Nutrition Spotlight: Protein Metabolism Disorders

Posted on Feb. 22nd, 2011 at 4:30pm

Below is the first post in what will be a continuing series of brief articles compiled by the Mead Johnson research team about common topics in infant nutrition. All topics can be found by visiting the Nutrition and Your Child page.

Metabolic disorders, or inborn errors of metabolism, are inherited genetic diseases in which a baby is unable to metabolize a specific nutrient. Without appropriate dietary management, the unmetabolized nutrient and metabolic by-products will accumulate in the body, and may result in adverse effects that inhibit normal growth and development. However, many infants who start treatment early in life can grow and develop normally. Mead Johnson Nutrition is a pioneer in the field of specialized nutrition for metabolic disorders and has been a leader in the development of science-based metabolic products for more than 50 years.

Protein Metabolism Disorders

Protein is a key constituent of most foods we eat, including meat, beans, milk products and grains. Infants with protein metabolism disorders cannot drink human milk because it also contains proteins and amino acids that cannot be metabolized. Infants with protein metabolism disorders are unable to metabolize certain amino acids and require specialized formulas without the offending amino acid, allowing the baby to receive essential nutrients for growth.

Examples of protein metabolism disorders include:

  • Phenylketonuria (PKU)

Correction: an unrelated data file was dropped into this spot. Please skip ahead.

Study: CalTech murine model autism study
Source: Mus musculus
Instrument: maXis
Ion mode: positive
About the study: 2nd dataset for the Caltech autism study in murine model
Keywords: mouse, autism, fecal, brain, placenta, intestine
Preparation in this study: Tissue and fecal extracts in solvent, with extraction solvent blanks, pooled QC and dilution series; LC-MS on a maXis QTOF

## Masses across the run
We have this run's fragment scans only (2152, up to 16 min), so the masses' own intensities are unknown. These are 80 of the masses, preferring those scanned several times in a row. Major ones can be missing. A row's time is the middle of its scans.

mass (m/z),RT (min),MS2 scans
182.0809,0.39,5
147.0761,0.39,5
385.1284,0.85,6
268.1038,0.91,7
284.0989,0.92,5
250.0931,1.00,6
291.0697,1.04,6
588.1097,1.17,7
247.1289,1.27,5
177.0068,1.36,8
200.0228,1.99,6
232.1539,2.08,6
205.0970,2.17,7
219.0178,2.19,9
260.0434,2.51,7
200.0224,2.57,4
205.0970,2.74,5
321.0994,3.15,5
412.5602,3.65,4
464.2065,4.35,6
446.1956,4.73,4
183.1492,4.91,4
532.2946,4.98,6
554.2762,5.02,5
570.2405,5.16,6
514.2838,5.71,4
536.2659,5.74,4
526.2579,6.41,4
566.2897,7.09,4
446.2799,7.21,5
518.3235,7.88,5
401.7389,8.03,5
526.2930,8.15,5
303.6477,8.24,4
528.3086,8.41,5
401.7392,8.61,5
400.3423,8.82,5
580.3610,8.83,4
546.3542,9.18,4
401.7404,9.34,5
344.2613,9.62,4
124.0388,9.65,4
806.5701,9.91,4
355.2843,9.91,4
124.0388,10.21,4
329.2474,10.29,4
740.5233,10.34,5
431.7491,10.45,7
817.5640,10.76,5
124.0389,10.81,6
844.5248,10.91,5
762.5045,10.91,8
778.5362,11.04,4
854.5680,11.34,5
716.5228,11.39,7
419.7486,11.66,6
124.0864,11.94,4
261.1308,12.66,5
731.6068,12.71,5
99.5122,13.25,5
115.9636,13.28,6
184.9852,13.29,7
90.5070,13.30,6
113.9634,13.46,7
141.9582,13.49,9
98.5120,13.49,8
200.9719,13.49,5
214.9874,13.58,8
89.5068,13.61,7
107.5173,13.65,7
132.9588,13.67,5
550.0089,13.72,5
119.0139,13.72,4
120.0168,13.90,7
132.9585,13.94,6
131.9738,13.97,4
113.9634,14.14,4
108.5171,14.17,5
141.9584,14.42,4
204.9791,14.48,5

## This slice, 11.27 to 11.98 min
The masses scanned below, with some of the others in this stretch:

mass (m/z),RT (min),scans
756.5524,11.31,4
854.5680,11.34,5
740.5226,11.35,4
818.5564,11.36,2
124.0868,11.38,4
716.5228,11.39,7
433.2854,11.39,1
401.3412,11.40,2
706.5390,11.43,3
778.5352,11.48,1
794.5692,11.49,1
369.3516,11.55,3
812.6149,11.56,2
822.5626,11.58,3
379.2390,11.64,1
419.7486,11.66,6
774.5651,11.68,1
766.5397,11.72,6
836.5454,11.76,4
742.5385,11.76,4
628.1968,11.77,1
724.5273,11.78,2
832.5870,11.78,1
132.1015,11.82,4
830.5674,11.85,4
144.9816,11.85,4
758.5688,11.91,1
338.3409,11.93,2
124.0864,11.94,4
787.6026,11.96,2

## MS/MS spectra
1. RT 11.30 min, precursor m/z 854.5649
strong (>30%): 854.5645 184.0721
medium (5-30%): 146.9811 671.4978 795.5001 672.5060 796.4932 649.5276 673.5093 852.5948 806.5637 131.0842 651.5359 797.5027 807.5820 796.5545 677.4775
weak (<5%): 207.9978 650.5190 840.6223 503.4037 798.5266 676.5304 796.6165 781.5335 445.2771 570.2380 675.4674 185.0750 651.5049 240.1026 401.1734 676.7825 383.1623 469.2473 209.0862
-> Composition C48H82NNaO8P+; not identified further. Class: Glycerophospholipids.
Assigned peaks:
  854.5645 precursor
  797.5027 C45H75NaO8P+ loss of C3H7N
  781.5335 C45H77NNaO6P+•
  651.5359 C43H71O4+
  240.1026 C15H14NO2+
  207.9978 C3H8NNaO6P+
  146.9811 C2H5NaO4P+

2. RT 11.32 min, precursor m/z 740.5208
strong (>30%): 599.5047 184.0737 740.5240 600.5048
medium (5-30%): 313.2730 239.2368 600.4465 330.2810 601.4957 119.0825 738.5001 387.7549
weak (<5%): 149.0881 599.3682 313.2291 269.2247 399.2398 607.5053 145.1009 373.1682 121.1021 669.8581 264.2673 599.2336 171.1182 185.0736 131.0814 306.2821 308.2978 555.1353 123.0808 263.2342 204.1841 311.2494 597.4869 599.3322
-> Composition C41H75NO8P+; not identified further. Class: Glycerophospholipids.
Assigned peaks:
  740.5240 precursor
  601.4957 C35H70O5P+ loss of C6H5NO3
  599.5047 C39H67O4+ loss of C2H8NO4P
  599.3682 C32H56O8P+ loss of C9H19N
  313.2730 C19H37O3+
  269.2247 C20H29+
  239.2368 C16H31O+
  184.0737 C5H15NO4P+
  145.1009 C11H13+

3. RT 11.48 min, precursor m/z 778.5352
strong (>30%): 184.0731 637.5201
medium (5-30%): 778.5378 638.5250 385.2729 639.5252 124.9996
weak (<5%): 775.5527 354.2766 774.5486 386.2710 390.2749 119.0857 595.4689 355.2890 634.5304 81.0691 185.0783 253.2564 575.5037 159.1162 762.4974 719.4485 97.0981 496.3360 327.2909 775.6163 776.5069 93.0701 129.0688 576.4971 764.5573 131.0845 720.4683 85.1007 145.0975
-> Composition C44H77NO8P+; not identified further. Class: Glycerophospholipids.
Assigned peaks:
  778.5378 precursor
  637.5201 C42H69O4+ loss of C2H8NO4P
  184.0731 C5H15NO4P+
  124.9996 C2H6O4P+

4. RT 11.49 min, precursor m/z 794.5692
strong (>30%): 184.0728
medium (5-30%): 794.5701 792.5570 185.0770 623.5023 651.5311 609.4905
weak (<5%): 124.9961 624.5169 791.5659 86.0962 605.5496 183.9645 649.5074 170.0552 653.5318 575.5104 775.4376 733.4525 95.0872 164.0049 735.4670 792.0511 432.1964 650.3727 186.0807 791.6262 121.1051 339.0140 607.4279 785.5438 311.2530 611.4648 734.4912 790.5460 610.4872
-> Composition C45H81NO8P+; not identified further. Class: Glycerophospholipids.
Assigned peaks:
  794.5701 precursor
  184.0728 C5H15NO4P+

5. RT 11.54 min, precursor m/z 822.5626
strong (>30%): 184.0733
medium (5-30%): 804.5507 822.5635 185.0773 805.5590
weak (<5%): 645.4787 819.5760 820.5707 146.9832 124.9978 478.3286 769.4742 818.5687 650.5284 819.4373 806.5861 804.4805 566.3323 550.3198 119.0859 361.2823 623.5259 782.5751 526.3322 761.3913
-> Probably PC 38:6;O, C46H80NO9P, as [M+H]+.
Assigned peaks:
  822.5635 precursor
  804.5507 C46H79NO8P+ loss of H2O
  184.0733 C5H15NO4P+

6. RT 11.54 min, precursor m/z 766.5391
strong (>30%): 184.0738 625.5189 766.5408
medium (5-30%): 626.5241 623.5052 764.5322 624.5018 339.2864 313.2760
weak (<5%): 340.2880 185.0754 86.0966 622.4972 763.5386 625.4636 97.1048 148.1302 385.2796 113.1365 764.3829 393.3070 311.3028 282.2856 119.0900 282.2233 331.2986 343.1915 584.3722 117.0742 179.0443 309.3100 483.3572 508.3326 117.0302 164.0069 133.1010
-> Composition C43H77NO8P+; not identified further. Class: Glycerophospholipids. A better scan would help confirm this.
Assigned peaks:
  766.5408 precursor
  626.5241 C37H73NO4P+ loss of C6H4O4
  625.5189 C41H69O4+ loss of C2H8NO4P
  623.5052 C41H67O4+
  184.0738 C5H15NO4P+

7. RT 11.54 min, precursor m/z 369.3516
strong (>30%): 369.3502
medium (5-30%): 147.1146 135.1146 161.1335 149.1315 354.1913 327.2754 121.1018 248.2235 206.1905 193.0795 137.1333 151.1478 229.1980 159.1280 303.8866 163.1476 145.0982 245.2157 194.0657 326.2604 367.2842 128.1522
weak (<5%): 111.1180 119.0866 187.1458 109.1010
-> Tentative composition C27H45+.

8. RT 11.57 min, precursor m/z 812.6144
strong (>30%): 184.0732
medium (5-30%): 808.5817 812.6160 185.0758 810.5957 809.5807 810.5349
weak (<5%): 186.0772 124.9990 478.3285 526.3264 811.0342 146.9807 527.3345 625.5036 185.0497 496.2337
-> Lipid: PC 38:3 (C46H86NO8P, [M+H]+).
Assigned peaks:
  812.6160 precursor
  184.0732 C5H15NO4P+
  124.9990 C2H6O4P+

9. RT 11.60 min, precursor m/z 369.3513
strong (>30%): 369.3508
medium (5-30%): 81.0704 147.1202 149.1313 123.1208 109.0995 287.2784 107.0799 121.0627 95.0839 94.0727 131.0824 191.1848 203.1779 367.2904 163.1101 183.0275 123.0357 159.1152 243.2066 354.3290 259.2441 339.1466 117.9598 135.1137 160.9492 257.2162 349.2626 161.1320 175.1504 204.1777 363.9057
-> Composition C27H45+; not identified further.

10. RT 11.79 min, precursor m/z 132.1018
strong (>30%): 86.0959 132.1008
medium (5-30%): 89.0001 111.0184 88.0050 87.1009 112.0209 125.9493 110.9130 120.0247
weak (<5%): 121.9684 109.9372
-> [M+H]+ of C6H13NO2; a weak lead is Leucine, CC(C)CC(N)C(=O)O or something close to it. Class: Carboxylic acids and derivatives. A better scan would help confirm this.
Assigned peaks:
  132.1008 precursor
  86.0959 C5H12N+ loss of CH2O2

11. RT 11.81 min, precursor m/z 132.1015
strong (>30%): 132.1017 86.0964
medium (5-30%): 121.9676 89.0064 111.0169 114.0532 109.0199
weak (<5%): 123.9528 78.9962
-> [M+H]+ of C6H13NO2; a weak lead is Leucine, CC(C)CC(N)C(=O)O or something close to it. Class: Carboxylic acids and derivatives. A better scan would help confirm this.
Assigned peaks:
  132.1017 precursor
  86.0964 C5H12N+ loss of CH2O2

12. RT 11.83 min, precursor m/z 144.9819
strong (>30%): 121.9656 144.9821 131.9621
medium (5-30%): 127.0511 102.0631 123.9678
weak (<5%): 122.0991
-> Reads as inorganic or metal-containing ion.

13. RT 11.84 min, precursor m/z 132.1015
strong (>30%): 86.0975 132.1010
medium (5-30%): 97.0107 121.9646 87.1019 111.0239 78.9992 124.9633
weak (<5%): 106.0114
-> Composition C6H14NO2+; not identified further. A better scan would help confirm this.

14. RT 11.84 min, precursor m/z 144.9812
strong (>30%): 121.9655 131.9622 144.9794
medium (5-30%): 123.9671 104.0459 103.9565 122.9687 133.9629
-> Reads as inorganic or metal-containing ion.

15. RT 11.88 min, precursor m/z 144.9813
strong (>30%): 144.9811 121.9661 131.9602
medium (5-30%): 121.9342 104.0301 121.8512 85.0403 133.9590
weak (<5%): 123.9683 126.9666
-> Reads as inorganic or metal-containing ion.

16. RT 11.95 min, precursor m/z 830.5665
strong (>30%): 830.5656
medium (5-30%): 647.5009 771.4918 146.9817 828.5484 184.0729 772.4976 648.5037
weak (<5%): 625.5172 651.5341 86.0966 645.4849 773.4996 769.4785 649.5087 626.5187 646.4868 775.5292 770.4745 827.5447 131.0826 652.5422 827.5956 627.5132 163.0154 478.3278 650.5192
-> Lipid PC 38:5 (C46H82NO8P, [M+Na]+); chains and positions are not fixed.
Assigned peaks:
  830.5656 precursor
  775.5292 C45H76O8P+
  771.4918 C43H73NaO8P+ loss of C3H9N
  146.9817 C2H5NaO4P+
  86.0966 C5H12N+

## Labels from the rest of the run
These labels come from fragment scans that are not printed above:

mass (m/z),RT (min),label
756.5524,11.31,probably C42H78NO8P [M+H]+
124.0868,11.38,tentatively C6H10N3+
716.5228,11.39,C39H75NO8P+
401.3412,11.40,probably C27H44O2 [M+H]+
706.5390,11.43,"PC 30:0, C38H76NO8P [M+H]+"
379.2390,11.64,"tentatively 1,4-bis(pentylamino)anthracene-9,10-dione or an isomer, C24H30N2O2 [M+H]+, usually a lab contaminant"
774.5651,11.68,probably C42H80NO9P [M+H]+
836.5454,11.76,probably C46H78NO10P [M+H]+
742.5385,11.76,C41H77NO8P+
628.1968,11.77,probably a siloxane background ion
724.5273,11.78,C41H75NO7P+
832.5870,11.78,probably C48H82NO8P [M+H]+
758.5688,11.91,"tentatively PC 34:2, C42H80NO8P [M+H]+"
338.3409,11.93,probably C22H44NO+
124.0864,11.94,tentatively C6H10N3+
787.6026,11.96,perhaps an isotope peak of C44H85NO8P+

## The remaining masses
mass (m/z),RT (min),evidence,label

• Maple Syrup Urine Disease (MSUD)
  • Tyrosinemia
  • Homocystinuria

A Closer Look at Phenylketonuria (PKU)

Phenylketonuria, often referred to as PKU, is one of the most common protein metabolism disorders. Normally, the human body metabolizes the essential amino acid phenylalanine into tyrosine. Infants with PKU do not have the enzyme needed to make this conversion. Consequently, their bodies have excess amounts of phenylalanine and low tyrosine levels. The following symptoms may result from untreated PKU:

  • Lethargy

  • Intellectual disability

  • Light pigment

  • Seizures

  • Eczema

  • Hyperactivity

Dietary management is critical for individuals with PKU to assure normal growth and development, as well as to support normal neurocognitive function. Fortunately, PKU can be diagnosed early in life through genetic disorders screenings, which are mandatory in many countries. Once diagnosed, the dietary management of PKU can start right away.

PKU management involves a highly restrictive diet that minimizes the amount of phenylalanine consumed and regular monitoring by healthcare professionals experienced in the dietary management of metabolic diseases. For infants with PKU, special phenylalanine-free formulas act as their primary source of protein. Regular clinic visits allow monitoring phenylalanine in the blood and the growth of the infant to ensure that the dietary management is successful.